Significance of writing skills and other competency variables in predicting student success in online MBA courses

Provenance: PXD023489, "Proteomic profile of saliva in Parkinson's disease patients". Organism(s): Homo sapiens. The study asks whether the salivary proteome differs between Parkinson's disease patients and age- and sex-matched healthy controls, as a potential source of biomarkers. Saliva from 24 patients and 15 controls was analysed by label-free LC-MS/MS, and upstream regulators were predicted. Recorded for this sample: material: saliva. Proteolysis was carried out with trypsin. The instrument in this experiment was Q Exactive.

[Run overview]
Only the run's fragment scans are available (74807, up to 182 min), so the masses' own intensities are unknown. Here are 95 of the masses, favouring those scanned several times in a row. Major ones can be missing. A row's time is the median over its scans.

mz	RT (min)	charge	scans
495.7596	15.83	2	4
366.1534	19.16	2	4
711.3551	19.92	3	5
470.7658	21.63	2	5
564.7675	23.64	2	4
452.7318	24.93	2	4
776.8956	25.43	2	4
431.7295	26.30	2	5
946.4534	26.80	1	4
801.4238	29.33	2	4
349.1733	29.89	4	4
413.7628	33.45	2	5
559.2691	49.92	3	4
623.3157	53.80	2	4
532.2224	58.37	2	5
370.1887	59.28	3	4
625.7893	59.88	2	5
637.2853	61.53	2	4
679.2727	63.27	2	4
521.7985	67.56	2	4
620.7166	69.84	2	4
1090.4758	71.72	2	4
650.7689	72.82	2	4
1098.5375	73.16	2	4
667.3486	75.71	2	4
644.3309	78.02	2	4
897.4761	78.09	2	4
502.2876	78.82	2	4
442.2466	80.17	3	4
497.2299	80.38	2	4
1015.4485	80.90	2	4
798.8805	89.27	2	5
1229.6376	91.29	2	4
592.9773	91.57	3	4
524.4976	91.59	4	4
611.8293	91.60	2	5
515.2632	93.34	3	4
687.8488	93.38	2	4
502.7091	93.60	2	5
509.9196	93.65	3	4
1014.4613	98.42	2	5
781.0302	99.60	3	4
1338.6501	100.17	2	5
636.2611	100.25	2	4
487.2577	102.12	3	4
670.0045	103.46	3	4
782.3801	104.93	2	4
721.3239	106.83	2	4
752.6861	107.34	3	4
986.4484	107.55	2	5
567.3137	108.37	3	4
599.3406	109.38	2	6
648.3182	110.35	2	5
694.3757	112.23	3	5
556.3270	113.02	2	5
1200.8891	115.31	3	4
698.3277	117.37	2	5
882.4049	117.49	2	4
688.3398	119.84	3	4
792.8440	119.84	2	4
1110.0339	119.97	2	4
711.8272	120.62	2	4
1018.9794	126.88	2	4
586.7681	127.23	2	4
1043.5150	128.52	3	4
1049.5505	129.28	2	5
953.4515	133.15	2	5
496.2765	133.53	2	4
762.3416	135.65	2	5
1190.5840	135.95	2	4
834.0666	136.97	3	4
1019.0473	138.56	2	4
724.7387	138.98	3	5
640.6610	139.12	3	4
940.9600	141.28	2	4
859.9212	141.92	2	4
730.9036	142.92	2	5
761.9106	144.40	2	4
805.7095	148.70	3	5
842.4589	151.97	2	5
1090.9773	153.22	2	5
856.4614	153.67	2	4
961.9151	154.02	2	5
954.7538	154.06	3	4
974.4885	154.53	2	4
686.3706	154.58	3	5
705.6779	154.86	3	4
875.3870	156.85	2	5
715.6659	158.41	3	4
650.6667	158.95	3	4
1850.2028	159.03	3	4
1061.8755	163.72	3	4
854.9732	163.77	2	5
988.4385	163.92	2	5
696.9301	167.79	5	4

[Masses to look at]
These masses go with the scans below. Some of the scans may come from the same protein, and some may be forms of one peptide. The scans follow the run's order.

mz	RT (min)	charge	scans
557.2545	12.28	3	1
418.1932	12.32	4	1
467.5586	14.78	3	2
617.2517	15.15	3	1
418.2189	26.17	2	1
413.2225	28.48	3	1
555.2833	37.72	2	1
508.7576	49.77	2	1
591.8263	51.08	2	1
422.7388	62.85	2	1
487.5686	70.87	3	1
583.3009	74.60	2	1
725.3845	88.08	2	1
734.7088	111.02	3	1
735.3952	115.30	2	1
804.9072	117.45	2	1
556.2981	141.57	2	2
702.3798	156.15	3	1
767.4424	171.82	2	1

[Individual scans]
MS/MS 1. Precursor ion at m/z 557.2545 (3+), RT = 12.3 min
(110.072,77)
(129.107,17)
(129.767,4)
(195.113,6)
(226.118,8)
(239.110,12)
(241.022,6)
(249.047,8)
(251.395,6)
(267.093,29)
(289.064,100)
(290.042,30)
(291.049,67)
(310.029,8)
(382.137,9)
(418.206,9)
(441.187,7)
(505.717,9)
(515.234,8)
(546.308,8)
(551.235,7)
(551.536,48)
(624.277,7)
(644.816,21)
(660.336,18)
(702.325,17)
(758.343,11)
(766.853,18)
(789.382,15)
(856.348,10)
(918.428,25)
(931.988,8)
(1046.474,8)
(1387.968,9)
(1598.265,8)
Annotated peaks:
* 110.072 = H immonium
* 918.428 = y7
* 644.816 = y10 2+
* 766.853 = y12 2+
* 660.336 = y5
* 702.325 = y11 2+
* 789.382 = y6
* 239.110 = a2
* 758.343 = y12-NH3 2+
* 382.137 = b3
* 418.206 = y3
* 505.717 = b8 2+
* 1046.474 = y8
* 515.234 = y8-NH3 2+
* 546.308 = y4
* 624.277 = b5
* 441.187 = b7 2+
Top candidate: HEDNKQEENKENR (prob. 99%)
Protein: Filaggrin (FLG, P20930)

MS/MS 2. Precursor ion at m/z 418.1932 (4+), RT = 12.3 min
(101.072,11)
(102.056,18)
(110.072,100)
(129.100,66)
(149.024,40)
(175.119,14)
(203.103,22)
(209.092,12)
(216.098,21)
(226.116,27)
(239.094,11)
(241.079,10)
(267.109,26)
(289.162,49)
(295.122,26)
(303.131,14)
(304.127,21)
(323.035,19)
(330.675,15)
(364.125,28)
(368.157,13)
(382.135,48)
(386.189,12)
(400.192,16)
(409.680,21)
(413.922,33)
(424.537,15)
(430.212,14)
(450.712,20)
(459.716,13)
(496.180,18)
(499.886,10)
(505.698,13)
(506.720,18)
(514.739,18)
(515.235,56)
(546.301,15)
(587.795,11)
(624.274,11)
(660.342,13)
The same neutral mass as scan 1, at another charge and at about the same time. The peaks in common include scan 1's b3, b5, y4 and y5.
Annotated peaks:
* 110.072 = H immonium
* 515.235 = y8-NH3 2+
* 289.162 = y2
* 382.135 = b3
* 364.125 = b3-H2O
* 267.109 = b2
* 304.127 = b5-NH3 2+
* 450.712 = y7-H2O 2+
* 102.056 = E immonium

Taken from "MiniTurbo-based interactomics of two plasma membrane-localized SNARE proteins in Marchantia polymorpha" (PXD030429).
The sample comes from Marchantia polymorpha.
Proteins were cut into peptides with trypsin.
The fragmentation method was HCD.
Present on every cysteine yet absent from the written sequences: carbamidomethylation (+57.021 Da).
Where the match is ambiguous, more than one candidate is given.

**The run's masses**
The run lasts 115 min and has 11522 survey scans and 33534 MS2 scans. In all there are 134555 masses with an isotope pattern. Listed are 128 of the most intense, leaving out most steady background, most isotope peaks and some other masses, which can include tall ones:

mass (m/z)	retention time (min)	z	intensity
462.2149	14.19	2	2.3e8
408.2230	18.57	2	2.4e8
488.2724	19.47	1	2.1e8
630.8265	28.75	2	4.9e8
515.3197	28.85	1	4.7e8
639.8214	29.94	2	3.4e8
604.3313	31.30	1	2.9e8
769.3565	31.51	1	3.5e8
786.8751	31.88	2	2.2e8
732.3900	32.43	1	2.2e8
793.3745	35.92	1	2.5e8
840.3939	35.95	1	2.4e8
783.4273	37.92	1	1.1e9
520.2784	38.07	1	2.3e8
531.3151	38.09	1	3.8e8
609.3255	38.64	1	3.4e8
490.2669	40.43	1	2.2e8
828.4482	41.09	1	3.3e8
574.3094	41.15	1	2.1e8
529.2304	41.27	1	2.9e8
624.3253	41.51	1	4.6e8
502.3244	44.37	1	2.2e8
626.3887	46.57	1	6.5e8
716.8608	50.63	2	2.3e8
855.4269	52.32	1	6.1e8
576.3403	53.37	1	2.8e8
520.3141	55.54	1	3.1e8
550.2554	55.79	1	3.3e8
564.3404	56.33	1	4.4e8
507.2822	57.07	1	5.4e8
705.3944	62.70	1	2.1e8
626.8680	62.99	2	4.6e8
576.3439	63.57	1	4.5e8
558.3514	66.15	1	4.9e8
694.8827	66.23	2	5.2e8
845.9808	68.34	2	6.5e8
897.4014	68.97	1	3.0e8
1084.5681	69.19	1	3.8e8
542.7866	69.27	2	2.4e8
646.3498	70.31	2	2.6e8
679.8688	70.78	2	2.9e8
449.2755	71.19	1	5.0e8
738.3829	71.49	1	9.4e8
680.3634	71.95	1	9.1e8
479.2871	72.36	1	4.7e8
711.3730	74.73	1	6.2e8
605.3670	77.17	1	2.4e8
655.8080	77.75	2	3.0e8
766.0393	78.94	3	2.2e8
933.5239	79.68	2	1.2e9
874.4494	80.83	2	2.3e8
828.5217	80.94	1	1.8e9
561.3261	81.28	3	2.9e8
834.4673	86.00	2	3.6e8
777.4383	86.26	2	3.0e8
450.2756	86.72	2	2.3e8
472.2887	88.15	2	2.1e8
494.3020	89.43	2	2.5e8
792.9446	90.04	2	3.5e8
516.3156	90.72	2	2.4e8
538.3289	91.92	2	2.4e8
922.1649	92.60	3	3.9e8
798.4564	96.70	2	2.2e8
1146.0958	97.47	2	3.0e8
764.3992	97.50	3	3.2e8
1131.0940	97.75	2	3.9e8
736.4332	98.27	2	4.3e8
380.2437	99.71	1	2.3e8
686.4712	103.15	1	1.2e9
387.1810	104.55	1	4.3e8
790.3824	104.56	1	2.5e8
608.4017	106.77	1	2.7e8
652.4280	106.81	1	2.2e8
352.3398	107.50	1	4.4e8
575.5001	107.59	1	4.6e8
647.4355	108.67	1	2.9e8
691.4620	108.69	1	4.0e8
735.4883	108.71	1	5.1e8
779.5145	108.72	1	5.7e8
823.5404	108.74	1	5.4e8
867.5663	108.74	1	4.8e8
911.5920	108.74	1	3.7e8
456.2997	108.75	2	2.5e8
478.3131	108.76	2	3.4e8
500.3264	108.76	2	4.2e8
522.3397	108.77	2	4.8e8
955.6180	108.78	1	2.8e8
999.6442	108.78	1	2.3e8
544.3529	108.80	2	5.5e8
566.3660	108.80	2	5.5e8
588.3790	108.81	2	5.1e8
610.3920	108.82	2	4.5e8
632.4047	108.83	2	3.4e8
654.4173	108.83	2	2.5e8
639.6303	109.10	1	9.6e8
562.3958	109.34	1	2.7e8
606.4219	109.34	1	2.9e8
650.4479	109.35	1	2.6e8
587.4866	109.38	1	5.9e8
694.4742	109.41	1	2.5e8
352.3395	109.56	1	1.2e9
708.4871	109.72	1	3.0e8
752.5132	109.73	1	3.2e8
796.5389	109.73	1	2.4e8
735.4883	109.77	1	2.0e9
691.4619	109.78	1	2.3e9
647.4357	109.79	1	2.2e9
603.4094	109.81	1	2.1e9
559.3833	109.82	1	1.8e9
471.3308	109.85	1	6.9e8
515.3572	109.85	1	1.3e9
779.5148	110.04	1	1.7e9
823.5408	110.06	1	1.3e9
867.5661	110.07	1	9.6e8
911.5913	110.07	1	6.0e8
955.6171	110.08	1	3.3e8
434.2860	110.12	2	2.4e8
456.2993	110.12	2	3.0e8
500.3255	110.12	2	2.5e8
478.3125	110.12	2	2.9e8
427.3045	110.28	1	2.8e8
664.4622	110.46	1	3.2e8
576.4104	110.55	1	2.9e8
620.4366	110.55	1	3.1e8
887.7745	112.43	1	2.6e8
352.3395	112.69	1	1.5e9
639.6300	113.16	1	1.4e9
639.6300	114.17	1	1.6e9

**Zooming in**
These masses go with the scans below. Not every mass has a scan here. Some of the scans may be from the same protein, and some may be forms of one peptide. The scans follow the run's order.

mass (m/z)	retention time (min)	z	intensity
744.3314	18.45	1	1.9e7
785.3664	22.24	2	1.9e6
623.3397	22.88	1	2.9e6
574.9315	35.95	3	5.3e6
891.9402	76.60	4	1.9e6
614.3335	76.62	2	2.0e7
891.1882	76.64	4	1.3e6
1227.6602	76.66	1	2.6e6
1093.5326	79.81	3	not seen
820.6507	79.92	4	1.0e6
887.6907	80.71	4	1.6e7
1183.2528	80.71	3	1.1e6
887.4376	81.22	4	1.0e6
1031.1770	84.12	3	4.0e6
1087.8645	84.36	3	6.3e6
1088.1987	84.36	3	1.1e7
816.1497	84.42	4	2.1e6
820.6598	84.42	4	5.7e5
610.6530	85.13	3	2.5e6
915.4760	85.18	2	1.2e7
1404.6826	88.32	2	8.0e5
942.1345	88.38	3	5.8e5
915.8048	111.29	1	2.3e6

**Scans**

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The purpose of this study is to (a) explore the relationship of student cognitive skill indicators (predictor variables) to student performance in online and face-to-face MBA courses (criterion variables) at a Midwestern United States University (University) conferring undergraduate and graduate degrees in a variety of academic fields; (b) determine if there is a statistically significant correlation between the predictor and criterion variables; and, (c) determine if there is any statistically significant difference between any statistically significant correlations of predictor and criterion variables. A sample of 322 students were studied using seven-years of pre-existing data (Fall 2006 - Fall 2013) from the Center for Scholarship Teaching and Learning (CSTL) online course database, the student module of Ellusian database used by the University Registrar's office, and the Institutional Research department at the University. Statistical correlation and regression procedures were used to analyze the data. Contrary to existing online education research, this study did not conclusively indicate that students' ability to write effectively had any significant relationship to students' performance in online versus face-to-face courses in the MBA program at the University. This finding, combined with the foundational learning theory research, suggests that online course design, pedagogy, and assessment may be mitigating the affect differences in student writing skills and learning has on student performance in online versus face-to-face courses. This study also found significant differences in the relationship of student GMAT-Verbal score, GMAT-Analytical Writing score and GMAT-Total score, and student performance in online versus face-to-face MBA courses. Student GMAT-Verbal score and GMAT-Total score significantly correlated with student performance in face-to-face MBA courses, but did not significantly correlate with online MBA courses. Student GMAT-Analytical Writing score significantly correlated with student performance in face-to-face MBA courses, but had a weaker correlation with student performance in online MBA courses. These findings suggest that the use of GMAT scores in making MBA program admission decisions may not be appropriate. This study indicated that GMAT scores were not valid predictors of student performance in online MBA courses at the University. Finally, this study indicated that students with undergraduate grade point averages less than 3.0, and students with combined undergraduate grade point averages and GMAT scores outside the threshold of the requirements for regular MBA program admittance, performed successfully. Comparing this finding with the findings that student Writing Proficiency Exam scores and EN140 Grades of students were also valid predictors of student success in Online MBA program courses; and, the finding that GMAT scores were not valid predictors of student performance in Online MBA program courses; suggest that the use of Undergraduate Grade Point Average and GMAT scores for MBA program admission requirements should be reviewed and possibly revised.